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Celebrated chef Sergio Herman on Singapore as a culinary destination and why he loves sambal stingray

The prolific restaurateur, a household name in the Netherlands and Belgium, chats with CNA Luxury on his plans for his upcoming restaurant in Singapore and his thoughts on the country’s diverse food scene.

Celebrated chef Sergio Herman on Singapore as a culinary destination and why he loves sambal stingray

Chef Sergio Herman. (Photo: Sergio Herman Group)

There is no doubt that Singapore is an attractive destination for the world’s leading culinary talents.

When the year 2023 rolls around, the Lion City will welcome yet another famous chef on its shores. Making his foray into Asia is Dutch chef and entrepreneur Sergio Herman, who will be opening his first outpost outside Europe in Grand Hyatt Singapore.

Slated to open its doors in the second quarter of next year, Herman’s restaurant will take over the hotel’s mezzanine floor that once housed popular restaurant mezza9. The chef said that the dining concept is still in the works.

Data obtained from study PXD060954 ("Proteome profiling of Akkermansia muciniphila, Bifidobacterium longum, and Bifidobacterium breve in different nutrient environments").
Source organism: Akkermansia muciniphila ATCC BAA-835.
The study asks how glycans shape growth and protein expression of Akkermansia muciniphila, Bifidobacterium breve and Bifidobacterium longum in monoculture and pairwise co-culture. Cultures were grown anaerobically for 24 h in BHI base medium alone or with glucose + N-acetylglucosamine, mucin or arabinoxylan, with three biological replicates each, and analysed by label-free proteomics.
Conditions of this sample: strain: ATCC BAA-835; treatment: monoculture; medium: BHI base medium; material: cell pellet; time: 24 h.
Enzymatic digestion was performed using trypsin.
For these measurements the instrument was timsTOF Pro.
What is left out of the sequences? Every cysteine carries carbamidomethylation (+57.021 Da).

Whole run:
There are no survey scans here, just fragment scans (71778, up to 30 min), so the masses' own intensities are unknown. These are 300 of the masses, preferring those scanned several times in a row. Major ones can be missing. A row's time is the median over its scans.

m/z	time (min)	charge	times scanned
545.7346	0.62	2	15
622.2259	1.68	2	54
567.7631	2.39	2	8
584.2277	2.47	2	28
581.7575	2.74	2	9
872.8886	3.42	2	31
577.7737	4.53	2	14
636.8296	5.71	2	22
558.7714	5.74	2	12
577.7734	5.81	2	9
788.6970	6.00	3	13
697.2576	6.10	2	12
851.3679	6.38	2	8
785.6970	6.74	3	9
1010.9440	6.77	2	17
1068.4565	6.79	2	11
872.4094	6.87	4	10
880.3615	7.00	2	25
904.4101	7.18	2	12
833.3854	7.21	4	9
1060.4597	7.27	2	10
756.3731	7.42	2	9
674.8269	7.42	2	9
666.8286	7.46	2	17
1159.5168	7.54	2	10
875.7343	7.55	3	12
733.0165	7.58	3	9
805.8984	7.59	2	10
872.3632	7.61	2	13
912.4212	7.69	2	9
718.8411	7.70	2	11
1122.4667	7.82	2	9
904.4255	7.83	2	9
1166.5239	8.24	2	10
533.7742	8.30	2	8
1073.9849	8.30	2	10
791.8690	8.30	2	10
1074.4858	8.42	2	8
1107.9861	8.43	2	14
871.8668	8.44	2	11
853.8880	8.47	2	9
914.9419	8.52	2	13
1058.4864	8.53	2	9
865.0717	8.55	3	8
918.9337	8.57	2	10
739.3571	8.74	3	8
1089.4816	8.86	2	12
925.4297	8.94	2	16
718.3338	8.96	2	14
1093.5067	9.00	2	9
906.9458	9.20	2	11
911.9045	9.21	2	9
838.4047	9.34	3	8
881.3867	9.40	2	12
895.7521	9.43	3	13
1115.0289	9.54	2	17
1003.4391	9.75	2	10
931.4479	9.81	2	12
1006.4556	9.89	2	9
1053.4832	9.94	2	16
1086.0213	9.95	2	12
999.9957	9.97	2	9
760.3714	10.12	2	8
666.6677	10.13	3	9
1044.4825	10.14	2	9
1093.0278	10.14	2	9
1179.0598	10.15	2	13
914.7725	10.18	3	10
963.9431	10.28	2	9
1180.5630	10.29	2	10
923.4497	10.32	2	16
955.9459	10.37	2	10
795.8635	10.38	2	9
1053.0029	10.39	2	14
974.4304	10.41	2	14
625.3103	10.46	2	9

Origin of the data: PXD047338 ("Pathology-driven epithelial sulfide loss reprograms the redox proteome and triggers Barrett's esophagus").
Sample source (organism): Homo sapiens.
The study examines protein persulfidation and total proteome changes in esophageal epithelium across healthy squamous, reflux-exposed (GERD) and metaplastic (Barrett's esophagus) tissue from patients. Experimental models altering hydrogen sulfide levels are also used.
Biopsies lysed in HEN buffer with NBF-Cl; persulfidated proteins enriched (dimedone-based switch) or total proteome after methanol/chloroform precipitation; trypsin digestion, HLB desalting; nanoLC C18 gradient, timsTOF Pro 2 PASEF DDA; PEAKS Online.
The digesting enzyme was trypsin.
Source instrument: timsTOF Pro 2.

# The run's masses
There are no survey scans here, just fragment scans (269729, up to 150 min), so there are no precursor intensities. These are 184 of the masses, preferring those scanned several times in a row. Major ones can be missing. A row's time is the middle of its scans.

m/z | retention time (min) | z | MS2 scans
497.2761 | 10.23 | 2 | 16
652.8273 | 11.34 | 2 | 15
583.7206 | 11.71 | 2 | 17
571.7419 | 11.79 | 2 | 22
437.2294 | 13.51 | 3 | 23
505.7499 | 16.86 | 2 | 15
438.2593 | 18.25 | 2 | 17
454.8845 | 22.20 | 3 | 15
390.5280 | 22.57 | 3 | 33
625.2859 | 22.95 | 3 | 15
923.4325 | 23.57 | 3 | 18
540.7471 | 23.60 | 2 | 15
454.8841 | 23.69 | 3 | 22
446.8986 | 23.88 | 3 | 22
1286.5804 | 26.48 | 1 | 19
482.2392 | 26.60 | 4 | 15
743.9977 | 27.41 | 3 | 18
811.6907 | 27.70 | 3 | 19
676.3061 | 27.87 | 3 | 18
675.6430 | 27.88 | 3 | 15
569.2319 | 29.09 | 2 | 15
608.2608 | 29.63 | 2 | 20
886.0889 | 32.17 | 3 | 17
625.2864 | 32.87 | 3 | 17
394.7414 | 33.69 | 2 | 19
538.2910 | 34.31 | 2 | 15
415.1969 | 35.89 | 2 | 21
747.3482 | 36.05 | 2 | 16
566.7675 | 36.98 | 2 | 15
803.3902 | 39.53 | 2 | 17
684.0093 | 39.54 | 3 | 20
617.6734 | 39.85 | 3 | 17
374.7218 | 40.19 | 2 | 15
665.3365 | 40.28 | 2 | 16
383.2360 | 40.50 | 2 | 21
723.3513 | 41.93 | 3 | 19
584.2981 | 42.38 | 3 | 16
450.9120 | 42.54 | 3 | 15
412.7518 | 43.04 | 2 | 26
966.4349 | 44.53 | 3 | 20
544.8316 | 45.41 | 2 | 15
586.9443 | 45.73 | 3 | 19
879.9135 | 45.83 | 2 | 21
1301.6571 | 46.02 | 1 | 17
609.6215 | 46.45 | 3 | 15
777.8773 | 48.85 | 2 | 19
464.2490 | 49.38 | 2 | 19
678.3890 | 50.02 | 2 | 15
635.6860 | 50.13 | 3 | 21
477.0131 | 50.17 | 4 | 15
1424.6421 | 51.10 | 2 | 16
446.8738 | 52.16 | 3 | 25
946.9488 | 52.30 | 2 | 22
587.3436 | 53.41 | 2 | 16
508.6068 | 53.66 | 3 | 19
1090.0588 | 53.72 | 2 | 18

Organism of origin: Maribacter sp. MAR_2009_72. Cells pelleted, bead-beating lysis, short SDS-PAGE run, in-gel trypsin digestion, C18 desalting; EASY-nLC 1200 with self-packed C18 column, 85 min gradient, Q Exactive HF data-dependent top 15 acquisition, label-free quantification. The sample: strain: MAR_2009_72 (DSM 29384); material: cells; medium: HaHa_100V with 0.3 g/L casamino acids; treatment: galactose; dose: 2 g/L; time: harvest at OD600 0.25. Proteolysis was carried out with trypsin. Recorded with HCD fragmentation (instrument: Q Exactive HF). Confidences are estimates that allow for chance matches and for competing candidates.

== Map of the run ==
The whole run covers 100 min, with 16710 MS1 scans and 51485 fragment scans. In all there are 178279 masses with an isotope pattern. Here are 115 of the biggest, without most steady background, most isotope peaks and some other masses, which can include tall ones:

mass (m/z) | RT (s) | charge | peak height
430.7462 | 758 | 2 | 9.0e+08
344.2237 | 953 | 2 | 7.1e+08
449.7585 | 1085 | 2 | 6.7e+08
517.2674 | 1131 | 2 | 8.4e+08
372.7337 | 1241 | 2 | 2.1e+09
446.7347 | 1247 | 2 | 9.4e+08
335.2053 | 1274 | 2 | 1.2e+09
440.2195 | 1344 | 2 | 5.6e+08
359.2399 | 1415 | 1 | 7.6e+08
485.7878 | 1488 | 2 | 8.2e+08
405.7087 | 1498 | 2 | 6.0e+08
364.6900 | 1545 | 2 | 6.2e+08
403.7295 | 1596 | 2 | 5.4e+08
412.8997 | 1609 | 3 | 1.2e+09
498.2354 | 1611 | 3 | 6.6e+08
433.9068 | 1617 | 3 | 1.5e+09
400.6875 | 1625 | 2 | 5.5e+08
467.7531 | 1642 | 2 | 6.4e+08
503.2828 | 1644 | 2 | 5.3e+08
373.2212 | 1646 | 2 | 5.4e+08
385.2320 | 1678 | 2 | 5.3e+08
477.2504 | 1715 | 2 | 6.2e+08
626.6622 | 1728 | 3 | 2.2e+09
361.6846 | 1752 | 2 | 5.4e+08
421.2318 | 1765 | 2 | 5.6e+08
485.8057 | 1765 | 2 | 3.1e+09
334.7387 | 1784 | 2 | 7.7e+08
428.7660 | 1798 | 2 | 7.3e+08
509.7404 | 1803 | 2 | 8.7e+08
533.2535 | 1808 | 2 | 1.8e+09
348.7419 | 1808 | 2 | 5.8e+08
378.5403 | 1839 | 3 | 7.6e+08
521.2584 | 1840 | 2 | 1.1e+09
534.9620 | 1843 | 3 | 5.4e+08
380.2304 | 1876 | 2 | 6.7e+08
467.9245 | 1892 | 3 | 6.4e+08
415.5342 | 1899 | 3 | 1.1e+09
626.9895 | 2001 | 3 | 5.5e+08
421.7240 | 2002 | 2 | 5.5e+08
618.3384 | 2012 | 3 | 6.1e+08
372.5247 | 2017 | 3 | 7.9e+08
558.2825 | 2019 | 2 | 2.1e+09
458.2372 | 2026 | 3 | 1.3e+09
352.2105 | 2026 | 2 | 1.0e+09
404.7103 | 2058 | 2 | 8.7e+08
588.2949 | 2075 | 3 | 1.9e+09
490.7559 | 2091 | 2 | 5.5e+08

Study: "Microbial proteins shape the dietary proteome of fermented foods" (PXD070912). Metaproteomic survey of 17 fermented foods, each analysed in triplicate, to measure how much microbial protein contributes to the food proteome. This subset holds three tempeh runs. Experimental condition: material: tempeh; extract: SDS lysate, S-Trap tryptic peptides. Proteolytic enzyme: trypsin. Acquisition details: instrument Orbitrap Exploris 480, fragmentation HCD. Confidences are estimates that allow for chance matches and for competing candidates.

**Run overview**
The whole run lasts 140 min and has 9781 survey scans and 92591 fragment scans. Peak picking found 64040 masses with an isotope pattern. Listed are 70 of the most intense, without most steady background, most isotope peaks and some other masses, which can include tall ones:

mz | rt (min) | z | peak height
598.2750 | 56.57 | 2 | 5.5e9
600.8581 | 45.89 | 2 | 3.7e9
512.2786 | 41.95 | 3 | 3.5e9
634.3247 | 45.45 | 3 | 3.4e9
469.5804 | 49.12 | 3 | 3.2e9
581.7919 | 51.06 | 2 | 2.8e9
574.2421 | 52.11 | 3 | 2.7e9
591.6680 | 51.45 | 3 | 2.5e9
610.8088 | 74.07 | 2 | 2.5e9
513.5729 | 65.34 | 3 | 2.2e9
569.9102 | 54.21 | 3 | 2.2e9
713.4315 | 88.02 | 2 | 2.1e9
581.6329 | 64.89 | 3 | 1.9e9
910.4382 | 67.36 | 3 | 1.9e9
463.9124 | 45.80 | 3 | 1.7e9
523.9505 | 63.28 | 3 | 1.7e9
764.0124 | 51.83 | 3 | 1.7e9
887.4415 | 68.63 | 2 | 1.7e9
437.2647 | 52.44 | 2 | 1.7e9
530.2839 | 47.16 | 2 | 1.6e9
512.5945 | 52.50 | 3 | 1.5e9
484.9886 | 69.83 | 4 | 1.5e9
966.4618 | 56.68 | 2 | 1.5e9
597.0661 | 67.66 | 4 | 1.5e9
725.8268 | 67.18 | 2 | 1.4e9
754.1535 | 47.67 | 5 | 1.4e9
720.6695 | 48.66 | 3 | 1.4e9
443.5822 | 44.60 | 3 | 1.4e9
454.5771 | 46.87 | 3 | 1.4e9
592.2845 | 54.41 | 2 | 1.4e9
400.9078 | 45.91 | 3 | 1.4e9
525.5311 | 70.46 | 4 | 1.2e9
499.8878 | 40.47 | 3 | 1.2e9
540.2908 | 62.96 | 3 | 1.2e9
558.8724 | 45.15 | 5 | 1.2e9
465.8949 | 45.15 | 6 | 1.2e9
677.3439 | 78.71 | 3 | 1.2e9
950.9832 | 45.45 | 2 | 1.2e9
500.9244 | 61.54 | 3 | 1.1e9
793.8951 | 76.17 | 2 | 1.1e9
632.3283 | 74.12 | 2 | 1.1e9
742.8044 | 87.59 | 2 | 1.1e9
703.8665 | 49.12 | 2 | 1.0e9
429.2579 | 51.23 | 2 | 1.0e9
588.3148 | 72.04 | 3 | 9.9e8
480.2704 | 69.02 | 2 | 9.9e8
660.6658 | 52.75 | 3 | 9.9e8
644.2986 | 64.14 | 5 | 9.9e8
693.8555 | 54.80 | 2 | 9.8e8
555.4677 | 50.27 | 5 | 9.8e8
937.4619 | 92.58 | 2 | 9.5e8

Herman is a household name in Belgium and the Netherlands. He grew up in the Dutch province of Zeeland, rising to fame after taking over his family’s restaurant, Oud Sluis. Herman revamped the humble country inn restaurant into a fine dining establishment, eventually garnering it three Michelin stars. But at the peak of its success in 2013, he shocked the culinary world by deciding to close the restaurant to strike out on his own.

His culinary empire only grew from there. In 2010, he had already opened fine-casual restaurant Pure C in the Dutch coastal town of Cadzand. A year after closing Oud Sluis, Herman unveiled The Jane, located in a restored chapel in Antwerp, Belgium. Frites Atelier, a fast-food casual concept, was launched in 2016, born out of Herman’s love for French fries. In 2020, he opened Le Pristine in Antwerp, a culmination of his passions in food, fashion, design, art and music.

The 52-year-old father of four has also starred in several food documentaries. He’s known as a gruff mentor in cooking shows and has written several cookbooks. An astute entrepreneur, he has launched his own product lines in coffee, cocktails, granola, champagne and more. Beyond food, he designs tableware and ceramics.

Herman’s first visit to Singapore was 15 years ago, when he first tried and fell in love with sambal stingray (or “ikan bakar”), a local dish consisting of barbecued stingray with sambal paste, served atop a banana leaf.